“One of the major challenges was in planning how to do this,” Mr Bradshaw says.
The solution was to add a temporary dog-leg to the north Kent line to create the area Crossrail needed and then later re-route it back so it could re-join its original alignment. This saw Southeastern services taking this built-in swerve for a number of months.
The great sink
When the original rail line was built more than 160 years ago, the Victorian engineers faced a problem. A site that was originally a bog meant ground that was hardly ideal for laying tracks.
To overcome this, the Victorians built an embankment for the lines, which was built up over and again over the years as it continuously subsided.
After years of rebuilding the embankment, and the help of more modern ballast methods, the ground under the original Kent line is a lot firmer now. The ground on which the Abbey Wood project aimed to expand onto, however, wasn’t.
“While the embankment had been squished down over years and was solid, the area for expansion was virgin ground,” Mr Bradshaw explains. “If we were to just build up fill and put some track on it, over the life of the project the track would settle and we are talking about settling by 800 mm.”
In total the project has received 1,200, 9 m driven piles under the track, with each pile being topped with a metre-thick concrete cap. Meanwhile, BBGE has installed 600, 25 m-deep piles under the station.
Network Rail’s Mr Hume says that a large part of the construction cost has gone into the ground engineering that will keep the track and the station stable.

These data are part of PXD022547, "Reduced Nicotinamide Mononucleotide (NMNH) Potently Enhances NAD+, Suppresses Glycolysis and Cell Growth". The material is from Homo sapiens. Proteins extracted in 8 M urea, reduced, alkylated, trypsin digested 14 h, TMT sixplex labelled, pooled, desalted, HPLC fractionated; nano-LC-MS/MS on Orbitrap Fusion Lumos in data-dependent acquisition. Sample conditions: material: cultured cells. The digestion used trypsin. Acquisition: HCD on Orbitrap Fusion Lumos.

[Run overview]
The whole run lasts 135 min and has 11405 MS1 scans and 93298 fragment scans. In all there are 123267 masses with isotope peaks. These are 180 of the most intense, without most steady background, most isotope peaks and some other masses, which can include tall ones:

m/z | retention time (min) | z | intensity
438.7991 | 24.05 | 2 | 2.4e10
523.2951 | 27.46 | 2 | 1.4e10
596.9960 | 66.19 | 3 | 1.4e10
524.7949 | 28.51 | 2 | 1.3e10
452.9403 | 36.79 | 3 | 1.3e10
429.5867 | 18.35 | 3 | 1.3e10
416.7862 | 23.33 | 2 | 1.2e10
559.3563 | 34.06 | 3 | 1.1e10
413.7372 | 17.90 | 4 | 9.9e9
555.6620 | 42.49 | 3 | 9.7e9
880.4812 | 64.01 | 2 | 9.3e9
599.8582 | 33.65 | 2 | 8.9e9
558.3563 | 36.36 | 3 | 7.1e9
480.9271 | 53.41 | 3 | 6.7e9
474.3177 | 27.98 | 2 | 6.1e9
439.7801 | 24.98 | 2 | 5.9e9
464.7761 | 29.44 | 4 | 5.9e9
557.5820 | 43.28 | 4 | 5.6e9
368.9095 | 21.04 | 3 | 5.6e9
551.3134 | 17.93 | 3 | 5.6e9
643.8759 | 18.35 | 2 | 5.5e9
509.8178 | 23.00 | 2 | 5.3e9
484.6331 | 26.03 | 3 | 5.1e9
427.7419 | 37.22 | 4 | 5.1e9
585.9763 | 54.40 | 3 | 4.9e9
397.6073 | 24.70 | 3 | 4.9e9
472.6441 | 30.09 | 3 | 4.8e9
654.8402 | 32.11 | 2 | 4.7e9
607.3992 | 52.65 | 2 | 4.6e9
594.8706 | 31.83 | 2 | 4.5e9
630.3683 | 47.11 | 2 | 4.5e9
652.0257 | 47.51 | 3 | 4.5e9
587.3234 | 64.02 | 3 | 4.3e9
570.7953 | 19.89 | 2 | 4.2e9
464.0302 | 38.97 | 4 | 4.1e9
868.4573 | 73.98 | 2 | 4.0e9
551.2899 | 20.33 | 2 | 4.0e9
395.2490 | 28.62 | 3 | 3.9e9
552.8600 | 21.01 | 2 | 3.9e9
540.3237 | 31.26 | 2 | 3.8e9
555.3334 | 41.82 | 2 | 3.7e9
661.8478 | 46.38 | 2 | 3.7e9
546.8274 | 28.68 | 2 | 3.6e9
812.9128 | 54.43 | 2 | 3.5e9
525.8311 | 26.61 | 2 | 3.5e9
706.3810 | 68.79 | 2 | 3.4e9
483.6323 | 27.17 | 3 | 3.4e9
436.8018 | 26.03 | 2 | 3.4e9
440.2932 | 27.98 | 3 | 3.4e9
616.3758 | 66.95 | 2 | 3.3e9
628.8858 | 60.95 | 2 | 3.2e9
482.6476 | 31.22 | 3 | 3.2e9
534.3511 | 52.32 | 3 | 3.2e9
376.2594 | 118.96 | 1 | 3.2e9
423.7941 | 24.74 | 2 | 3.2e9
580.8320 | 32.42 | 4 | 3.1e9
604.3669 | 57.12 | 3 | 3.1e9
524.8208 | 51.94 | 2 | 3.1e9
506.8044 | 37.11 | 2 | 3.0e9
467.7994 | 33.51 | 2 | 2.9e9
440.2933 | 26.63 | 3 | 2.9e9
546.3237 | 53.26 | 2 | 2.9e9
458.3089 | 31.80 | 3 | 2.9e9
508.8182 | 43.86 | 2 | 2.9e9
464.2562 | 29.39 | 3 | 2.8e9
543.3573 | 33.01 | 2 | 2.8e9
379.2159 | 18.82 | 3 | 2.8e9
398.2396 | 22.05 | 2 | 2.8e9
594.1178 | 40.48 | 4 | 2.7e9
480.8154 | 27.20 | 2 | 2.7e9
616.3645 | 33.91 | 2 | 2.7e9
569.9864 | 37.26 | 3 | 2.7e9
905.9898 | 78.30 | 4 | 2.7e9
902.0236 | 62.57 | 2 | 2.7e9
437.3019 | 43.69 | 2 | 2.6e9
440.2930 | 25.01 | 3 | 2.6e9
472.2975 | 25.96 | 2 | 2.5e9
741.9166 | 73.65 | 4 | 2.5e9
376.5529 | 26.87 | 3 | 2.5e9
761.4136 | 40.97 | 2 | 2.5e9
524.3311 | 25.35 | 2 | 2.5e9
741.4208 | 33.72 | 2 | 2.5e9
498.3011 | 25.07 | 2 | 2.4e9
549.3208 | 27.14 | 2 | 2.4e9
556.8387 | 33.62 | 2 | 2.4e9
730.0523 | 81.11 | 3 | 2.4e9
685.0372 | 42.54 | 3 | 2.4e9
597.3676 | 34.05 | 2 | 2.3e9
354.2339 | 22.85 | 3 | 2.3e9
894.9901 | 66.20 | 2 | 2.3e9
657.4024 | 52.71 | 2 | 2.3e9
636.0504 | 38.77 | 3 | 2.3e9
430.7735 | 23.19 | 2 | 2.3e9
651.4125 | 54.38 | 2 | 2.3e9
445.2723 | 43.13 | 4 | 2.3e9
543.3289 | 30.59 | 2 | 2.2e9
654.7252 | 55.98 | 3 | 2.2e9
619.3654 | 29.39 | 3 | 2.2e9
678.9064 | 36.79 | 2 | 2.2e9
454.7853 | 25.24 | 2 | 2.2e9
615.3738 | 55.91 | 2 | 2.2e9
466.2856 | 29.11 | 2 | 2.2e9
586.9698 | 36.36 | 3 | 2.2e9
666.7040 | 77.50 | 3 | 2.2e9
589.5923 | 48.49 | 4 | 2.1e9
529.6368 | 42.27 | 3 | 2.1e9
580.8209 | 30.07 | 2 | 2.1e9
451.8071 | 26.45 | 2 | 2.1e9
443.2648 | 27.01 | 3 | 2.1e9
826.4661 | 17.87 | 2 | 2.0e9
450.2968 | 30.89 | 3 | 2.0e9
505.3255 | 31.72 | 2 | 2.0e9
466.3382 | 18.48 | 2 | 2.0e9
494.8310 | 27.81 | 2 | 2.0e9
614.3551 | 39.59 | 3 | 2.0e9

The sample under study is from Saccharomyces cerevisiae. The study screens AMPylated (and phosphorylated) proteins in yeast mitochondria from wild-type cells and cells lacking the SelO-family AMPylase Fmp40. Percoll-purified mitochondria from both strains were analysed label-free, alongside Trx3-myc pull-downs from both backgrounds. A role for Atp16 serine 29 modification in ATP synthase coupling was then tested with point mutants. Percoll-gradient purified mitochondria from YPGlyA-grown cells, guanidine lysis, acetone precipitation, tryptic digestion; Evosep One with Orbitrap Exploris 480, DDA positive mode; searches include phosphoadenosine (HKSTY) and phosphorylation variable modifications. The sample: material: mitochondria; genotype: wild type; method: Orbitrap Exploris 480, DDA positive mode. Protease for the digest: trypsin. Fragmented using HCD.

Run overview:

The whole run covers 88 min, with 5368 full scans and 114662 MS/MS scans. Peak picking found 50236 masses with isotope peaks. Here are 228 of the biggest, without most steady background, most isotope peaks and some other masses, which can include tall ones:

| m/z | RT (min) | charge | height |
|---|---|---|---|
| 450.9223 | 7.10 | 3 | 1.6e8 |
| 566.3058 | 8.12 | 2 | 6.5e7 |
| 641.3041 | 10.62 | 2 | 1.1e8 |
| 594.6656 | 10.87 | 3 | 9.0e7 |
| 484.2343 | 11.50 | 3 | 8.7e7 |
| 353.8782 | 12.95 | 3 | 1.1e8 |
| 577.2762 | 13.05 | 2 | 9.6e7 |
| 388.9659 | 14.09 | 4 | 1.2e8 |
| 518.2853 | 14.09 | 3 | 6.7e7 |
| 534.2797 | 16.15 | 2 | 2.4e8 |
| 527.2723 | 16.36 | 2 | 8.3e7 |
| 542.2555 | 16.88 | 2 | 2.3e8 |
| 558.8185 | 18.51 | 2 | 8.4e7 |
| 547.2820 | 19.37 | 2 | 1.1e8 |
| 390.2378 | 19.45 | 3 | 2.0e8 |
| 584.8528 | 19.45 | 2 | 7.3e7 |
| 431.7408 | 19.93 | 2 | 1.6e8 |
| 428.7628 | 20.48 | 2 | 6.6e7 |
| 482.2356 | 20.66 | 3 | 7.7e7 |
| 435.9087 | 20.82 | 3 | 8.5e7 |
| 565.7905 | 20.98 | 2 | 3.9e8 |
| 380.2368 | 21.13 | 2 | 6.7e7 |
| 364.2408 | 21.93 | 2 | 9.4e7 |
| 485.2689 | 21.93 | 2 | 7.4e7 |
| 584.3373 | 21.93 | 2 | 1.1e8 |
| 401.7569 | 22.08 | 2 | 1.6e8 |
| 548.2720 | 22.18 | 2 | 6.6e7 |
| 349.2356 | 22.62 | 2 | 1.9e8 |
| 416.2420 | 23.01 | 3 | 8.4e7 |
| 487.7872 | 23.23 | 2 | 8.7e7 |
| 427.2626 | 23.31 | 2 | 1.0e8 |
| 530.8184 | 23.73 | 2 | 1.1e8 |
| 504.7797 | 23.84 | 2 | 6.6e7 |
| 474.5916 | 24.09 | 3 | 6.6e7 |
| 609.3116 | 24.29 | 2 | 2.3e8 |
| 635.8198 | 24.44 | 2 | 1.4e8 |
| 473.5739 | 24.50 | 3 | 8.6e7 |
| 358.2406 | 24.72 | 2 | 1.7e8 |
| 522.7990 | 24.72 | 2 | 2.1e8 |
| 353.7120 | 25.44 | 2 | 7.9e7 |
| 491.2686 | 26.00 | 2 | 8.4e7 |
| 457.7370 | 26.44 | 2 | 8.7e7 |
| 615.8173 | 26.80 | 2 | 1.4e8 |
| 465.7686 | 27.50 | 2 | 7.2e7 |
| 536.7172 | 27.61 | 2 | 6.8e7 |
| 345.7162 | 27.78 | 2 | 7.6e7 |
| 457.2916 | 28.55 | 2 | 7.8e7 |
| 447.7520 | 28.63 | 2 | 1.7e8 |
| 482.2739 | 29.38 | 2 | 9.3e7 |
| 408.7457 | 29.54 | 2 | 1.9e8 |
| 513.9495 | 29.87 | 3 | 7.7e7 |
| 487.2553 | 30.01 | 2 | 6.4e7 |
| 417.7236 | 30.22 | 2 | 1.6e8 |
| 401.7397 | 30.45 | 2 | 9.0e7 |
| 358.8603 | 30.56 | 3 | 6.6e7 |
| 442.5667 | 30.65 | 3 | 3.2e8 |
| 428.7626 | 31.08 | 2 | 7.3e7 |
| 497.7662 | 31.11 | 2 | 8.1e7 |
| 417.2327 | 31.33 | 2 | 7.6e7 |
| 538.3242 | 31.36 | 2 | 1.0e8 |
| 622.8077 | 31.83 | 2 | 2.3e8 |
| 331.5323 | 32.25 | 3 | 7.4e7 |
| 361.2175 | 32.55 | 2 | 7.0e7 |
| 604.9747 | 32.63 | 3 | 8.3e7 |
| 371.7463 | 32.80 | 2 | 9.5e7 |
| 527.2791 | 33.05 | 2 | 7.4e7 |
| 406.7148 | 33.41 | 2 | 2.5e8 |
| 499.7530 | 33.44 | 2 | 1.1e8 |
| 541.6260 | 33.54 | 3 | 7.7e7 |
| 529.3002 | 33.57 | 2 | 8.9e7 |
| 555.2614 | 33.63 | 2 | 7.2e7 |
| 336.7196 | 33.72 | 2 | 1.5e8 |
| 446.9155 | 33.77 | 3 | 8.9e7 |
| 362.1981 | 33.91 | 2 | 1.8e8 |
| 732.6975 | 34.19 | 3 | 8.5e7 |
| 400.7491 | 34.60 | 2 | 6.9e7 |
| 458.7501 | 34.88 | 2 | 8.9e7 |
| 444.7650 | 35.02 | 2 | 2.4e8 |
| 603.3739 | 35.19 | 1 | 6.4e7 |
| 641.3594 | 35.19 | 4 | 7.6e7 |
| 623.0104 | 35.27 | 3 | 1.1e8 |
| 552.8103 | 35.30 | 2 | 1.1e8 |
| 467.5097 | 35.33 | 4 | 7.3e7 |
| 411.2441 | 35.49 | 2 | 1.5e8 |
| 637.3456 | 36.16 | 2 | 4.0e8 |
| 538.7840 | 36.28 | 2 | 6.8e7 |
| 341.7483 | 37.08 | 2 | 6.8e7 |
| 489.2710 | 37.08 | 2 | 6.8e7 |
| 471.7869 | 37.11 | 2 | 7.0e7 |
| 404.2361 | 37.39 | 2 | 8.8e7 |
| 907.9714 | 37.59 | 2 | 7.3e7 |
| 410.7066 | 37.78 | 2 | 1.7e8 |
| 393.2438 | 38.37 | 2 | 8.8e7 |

Once Abbey Wood’s North Kent line platforms were completed last year, Balfour Beatty was able to carry out the full realignment of the Kent lines through the station to make way for the Elizabeth line (bottom diagram).
This final realignment was carried out in a 52-hour possession, with 500 m of new track laid as well as the installation of related infrastructure. “There’s a lot of associated signalling work to install signal posts and commission the signals all ready for 4am [on a] Monday morning,” Mr Bradshaw adds.
Islands in the stream
As is generally the case on rail jobs, the speed and success with which work can be delivered is often dependent on the degree of track access. This was no different on the Abbey Wood project, with Southeastern’s North Kent line a crucial artery for Kent commuters.
“Obviously we have to keep trains running on weekdays and there is a limit to how many possessions you can do, so that brought in a very complicated staging strategy,” Mr Hume says. “We didn’t want to close the station – the whole philosophy was to try and keep normal services going.”
“We have to keep trains running on weekdays and there is a limit to how many possessions you can do, so that brought in a very complicated staging strategy”
Peter Hume, Network Rail
To ensure possessions caused as little disruption as possible, the contractor created what was effectively an island site, just metres away from passing services.
When the current was turned off at night, the team was given just two hours in which to load plant and materials on and off the island. “We would wait ready for when our two-hour window came and then we load out and do any work we could fit into that period; it was a very intense period of activity,” Mr Bradshaw says.
But the logistics of getting equipment onto the island was only half the job.
Balfour beatty abbey wood 7
Once working on the island, systems needed to be followed rigidly for worker and commuter safety. To ensure this, all plant equipment was rigged with safety mechanisms that could prevent machines moving into the path of an oncoming train.
“You also have to ensure very close communication between the guys marshalling the plant and those operating the trains,” Mr Bradshaw adds. “This was done through headsets where they could talk all the time.”
With all the planning that has gone into the scheme, Balfour remains convinced that ECI is proving a critical factor in the successful delivery of Abbey Wood’s new station.